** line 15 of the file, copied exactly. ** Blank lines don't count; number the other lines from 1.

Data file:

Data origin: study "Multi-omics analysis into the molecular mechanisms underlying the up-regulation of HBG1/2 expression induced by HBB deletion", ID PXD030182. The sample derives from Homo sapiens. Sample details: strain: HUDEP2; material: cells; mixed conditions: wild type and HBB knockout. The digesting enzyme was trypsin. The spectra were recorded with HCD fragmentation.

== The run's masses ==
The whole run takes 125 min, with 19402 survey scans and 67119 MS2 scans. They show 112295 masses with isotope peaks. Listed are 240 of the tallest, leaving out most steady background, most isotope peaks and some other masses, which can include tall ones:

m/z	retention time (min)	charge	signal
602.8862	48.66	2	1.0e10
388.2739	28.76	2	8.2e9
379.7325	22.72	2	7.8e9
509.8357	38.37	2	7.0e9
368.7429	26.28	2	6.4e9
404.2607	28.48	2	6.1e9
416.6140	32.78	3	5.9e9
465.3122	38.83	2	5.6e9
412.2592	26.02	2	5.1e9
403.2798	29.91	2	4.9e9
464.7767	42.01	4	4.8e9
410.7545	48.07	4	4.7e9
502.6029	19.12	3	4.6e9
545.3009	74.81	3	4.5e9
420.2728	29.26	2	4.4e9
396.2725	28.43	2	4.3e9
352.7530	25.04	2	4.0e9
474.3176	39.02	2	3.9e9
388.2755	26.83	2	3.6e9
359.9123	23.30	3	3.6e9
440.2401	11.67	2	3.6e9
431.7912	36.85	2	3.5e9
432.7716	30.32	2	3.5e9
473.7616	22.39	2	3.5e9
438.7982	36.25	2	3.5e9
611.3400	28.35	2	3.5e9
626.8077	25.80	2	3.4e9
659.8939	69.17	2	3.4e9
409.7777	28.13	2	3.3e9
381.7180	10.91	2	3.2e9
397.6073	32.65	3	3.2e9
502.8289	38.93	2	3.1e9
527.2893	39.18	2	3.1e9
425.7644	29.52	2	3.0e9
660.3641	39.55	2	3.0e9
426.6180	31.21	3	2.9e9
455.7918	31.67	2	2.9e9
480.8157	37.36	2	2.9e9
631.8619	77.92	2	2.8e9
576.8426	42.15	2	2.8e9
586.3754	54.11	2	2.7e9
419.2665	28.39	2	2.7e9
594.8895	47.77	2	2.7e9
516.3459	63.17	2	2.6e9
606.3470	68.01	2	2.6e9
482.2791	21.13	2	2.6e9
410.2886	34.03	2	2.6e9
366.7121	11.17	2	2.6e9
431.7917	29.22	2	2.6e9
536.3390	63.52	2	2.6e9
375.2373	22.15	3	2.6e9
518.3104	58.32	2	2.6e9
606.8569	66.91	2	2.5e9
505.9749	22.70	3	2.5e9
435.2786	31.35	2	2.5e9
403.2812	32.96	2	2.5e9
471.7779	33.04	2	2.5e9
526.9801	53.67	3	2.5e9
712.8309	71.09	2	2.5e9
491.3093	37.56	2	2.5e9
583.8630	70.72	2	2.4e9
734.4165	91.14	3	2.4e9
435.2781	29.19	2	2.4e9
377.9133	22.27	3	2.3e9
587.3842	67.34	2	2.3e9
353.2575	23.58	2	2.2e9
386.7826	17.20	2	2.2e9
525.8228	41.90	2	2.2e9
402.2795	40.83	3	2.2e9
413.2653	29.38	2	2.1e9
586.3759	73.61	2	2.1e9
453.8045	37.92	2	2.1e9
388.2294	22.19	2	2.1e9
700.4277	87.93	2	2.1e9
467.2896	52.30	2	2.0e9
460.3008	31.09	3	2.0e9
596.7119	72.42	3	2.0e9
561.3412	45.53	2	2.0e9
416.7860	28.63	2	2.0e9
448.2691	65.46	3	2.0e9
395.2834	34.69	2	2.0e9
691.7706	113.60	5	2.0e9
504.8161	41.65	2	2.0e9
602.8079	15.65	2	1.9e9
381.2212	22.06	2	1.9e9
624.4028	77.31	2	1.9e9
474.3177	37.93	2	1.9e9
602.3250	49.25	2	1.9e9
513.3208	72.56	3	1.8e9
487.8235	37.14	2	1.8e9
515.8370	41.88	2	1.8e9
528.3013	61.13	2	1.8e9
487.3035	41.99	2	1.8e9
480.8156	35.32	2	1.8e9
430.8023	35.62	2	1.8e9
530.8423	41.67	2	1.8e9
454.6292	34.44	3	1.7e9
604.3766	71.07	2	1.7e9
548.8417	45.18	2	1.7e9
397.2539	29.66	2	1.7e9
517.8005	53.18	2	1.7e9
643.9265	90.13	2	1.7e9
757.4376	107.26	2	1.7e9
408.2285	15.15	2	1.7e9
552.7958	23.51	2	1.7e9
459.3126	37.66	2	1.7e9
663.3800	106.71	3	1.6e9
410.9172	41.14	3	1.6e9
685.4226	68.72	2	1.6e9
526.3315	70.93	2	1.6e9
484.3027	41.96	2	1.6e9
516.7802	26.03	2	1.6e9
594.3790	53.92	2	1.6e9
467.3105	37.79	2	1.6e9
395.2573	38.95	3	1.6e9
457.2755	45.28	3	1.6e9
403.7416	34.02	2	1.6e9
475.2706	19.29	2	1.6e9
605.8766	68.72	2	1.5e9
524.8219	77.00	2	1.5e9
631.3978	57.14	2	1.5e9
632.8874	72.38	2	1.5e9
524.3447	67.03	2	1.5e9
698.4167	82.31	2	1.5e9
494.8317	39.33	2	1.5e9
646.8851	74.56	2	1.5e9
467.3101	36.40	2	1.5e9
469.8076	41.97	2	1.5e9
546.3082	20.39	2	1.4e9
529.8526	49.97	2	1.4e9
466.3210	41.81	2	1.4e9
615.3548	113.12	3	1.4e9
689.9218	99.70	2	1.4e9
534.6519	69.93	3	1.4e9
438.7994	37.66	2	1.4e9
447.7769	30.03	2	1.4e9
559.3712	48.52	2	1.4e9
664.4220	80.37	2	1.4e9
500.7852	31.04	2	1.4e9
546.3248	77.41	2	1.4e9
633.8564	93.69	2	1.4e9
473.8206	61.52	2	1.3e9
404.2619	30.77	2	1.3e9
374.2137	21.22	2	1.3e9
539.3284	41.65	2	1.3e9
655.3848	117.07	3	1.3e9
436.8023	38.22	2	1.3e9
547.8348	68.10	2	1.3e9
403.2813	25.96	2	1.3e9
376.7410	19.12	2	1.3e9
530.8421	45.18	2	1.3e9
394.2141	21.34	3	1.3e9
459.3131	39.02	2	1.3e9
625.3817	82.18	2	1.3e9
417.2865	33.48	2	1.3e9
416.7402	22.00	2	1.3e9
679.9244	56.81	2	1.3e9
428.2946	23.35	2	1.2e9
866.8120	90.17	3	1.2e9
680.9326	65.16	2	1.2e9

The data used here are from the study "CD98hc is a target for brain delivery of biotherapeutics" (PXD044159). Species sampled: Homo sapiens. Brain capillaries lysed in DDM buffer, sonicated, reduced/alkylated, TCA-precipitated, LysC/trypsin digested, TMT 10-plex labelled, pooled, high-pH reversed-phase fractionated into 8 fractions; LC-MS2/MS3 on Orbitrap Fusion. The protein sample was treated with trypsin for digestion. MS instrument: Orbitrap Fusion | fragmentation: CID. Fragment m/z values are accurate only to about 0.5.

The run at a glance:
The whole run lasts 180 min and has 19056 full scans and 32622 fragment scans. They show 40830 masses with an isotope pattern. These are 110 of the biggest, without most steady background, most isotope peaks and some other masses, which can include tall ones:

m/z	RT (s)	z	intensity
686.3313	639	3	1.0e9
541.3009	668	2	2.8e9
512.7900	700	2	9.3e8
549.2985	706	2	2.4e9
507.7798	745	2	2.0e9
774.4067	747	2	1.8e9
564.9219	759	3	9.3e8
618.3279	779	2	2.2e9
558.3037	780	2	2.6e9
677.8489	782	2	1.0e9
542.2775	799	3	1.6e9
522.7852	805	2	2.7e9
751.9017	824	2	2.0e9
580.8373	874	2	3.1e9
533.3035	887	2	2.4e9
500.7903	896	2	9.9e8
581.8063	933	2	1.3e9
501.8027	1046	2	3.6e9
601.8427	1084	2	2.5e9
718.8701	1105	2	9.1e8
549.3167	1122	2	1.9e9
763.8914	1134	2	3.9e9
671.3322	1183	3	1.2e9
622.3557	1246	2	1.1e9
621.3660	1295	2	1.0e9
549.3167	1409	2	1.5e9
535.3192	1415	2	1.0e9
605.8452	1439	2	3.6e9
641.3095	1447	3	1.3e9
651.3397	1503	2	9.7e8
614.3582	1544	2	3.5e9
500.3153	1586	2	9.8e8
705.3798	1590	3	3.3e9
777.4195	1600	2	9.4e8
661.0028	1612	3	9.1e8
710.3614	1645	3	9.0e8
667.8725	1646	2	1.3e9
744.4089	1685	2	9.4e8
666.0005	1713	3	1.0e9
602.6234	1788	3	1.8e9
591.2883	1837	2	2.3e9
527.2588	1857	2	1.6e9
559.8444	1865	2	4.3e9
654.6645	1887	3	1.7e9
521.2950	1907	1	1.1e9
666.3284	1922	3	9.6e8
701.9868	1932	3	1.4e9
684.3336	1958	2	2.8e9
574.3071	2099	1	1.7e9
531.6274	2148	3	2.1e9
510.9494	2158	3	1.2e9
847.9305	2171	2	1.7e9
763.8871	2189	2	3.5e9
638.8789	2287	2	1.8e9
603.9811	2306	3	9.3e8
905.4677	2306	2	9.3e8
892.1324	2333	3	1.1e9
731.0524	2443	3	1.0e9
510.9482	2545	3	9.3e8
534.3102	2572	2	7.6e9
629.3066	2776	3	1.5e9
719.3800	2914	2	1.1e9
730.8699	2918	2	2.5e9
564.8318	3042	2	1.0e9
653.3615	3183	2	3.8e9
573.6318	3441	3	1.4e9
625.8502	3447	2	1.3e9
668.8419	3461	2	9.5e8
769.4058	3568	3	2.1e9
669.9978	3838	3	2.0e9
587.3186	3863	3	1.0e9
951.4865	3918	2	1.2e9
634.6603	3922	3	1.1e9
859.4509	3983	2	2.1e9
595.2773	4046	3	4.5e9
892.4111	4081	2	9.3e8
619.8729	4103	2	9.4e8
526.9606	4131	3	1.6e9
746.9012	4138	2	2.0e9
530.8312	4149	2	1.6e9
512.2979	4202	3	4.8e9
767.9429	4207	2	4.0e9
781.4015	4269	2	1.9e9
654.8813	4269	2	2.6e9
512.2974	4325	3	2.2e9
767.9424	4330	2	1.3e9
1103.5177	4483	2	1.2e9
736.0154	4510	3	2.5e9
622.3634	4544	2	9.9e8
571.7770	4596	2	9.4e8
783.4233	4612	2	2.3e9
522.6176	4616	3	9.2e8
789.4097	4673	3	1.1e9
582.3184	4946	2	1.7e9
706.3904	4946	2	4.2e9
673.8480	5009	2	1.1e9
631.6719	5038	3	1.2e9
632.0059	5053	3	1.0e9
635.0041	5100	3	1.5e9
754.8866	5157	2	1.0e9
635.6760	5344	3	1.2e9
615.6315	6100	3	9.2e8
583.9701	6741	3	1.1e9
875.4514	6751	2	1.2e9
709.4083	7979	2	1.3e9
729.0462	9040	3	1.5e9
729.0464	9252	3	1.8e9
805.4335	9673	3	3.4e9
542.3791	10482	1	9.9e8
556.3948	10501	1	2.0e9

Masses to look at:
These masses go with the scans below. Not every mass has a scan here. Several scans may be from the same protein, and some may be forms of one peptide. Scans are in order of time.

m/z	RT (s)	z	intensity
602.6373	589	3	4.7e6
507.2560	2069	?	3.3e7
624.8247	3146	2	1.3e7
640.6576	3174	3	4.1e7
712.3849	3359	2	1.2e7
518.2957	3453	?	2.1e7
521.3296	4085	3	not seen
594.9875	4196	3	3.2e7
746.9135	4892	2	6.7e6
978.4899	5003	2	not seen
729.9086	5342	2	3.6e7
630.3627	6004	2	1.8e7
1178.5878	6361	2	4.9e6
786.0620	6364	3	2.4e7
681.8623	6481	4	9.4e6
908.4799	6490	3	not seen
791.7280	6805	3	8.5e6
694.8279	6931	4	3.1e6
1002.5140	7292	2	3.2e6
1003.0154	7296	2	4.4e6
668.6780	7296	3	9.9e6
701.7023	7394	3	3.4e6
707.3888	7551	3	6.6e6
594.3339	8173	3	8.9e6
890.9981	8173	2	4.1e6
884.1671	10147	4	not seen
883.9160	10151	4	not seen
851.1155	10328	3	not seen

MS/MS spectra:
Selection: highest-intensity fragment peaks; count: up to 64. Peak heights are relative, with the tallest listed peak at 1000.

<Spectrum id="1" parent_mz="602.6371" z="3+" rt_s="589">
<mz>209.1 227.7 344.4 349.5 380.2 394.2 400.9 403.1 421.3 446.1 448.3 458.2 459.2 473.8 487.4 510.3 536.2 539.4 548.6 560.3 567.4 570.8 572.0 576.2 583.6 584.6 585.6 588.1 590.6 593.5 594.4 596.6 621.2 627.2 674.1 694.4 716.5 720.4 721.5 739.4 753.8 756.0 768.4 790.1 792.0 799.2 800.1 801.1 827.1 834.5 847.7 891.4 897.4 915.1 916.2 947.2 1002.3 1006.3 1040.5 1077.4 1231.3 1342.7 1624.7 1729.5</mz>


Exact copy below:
464.7767	42.01	4	4.8e9